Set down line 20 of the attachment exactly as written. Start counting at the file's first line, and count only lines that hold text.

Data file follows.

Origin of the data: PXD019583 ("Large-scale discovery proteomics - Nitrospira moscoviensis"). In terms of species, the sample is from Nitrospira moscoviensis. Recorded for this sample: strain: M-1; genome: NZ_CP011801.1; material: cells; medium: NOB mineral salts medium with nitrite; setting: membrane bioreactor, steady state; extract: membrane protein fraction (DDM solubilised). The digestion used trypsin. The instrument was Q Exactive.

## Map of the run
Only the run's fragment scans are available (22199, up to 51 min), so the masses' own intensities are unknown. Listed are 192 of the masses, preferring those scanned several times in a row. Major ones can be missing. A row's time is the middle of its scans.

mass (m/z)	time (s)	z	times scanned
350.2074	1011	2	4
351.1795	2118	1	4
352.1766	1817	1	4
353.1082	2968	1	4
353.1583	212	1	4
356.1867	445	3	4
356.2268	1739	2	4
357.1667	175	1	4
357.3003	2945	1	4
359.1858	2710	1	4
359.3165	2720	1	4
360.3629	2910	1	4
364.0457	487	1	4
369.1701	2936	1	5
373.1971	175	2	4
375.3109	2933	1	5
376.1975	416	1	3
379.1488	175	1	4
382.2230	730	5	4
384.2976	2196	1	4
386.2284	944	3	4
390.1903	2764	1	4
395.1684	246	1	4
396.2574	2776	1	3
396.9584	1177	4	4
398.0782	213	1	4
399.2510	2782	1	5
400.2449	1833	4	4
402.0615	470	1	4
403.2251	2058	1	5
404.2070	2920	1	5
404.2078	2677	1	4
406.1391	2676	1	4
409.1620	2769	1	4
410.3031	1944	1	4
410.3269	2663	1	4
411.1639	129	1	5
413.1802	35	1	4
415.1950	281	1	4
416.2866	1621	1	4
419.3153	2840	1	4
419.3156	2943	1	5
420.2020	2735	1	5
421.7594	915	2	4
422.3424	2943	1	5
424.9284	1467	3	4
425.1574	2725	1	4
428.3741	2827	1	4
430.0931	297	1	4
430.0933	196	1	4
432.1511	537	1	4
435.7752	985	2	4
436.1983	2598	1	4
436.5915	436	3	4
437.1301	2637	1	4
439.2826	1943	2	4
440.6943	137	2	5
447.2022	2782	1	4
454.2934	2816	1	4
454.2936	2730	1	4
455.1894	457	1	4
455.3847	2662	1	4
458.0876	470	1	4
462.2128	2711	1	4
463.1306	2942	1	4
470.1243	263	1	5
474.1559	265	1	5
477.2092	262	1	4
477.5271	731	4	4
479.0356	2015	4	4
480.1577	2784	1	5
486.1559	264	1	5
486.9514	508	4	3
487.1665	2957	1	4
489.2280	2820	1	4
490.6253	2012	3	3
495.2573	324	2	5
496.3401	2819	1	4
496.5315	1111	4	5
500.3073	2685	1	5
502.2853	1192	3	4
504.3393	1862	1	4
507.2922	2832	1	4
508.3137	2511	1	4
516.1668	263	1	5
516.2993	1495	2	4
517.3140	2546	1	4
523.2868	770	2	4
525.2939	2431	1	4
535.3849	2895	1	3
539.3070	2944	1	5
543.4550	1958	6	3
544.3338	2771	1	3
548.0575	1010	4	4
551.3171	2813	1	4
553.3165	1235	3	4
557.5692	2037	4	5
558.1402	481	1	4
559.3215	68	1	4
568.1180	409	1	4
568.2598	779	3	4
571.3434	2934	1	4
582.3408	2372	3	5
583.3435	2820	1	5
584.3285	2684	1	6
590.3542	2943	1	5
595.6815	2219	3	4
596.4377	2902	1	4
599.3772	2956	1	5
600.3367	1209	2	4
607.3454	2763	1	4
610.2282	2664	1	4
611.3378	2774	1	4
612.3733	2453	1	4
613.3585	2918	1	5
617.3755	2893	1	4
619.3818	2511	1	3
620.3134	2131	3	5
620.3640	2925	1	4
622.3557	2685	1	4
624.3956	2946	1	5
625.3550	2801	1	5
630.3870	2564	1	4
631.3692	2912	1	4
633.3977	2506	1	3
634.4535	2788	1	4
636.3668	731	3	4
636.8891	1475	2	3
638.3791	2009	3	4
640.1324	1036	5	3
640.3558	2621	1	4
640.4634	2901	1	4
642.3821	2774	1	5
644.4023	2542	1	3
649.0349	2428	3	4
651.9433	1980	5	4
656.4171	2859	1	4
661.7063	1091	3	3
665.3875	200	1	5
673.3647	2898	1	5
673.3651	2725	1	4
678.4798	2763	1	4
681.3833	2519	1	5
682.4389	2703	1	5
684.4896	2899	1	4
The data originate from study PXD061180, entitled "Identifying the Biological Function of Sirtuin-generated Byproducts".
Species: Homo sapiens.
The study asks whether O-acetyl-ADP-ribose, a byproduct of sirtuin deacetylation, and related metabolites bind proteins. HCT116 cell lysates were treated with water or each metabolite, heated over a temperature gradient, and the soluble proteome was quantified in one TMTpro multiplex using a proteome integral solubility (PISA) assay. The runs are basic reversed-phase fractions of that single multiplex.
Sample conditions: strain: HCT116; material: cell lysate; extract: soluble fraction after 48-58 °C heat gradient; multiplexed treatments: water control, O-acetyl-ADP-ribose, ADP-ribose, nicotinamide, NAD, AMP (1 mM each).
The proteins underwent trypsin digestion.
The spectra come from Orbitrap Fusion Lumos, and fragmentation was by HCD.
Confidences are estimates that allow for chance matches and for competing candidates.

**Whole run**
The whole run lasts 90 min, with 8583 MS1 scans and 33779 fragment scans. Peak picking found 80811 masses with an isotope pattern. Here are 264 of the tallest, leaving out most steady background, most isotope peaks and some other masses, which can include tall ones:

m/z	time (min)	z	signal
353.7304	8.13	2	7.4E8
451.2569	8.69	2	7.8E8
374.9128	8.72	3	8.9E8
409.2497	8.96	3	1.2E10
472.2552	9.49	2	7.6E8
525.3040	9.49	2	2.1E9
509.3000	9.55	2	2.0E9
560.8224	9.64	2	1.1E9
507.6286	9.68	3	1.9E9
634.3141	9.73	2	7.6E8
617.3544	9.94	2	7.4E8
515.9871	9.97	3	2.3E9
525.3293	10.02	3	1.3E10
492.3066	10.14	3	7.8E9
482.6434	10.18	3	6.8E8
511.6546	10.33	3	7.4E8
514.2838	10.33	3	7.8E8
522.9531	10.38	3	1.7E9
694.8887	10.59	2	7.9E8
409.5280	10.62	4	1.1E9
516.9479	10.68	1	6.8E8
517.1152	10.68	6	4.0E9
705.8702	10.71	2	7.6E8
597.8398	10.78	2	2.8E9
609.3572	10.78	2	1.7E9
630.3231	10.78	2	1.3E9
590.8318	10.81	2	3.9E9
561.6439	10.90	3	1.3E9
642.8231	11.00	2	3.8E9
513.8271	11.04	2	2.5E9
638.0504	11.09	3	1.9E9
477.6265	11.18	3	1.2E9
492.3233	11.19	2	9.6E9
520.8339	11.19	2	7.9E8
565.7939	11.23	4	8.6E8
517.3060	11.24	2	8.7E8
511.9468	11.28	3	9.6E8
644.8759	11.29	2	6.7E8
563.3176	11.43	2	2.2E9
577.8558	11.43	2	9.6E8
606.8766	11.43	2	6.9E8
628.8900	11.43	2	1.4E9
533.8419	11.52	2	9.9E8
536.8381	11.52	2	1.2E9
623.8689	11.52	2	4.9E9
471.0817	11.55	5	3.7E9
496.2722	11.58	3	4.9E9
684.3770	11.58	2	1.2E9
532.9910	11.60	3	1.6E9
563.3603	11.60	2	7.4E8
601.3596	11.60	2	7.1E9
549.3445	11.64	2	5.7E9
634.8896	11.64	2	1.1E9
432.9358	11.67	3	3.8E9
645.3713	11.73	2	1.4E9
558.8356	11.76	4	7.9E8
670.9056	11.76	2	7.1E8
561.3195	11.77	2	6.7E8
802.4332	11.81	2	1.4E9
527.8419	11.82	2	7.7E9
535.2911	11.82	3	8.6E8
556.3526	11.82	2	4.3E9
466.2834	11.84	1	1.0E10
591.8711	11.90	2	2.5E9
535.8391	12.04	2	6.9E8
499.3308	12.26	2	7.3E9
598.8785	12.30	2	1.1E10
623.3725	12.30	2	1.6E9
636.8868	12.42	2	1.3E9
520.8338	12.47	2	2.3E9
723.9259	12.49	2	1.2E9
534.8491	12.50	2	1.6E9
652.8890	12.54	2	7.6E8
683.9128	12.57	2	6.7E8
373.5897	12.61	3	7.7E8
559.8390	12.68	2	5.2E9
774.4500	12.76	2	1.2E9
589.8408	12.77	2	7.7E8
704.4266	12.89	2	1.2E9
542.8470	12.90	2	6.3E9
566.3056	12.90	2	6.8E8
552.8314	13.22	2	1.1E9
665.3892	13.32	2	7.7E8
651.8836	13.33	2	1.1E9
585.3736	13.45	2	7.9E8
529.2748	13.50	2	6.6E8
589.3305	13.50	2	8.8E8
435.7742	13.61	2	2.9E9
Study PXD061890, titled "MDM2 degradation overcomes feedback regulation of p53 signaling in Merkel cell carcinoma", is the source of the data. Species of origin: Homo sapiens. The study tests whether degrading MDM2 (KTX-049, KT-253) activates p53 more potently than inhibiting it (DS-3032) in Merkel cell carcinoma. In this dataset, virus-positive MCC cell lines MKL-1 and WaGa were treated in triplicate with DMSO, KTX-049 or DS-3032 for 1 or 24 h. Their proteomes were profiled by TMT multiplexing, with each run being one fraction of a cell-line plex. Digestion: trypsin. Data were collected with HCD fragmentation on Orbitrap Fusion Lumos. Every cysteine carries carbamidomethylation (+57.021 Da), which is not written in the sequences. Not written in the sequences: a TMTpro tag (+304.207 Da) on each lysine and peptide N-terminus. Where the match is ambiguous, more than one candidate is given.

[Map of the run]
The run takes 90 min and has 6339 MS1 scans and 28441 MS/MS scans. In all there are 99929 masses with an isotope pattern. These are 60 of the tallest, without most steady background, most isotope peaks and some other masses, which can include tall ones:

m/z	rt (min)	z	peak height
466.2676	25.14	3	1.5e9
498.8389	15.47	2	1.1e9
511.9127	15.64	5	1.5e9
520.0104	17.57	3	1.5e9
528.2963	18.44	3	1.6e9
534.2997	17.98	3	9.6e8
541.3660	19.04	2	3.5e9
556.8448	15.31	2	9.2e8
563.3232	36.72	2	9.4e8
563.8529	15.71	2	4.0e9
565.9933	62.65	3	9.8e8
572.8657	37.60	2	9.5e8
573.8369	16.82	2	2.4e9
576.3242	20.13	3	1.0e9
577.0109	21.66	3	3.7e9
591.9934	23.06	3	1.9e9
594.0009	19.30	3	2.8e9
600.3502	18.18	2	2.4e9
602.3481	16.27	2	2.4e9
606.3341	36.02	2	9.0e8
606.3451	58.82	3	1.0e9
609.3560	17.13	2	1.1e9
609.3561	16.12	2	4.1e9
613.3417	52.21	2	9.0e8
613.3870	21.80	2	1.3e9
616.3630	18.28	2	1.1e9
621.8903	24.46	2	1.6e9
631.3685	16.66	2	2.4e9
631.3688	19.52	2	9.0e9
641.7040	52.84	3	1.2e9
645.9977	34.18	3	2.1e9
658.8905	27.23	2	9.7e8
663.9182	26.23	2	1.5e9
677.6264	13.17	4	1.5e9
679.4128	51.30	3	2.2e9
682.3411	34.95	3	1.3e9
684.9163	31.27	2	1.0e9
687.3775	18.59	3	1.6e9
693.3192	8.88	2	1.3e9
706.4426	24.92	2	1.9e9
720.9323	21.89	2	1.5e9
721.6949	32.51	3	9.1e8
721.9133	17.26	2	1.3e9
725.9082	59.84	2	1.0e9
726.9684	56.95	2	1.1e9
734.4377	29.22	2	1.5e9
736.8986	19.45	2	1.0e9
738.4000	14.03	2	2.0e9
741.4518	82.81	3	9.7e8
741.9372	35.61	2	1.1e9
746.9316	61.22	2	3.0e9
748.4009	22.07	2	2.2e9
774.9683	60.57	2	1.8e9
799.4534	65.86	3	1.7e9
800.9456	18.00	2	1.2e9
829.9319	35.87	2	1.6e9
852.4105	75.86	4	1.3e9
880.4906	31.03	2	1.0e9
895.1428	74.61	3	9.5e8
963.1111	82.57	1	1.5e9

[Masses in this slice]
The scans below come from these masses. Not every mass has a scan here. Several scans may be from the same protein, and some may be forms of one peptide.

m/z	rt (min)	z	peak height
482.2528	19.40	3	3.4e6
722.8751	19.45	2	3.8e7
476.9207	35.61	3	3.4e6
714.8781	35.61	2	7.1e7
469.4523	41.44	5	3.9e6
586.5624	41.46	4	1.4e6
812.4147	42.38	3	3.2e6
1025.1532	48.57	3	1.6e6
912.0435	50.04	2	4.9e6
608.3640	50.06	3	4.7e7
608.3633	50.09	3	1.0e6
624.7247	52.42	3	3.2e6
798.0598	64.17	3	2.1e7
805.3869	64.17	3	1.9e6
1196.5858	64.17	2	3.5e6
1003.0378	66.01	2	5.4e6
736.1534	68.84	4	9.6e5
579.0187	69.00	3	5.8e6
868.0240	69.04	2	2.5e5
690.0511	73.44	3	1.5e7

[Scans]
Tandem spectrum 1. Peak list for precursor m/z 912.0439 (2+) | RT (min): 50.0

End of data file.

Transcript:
375.3109	2933	1	5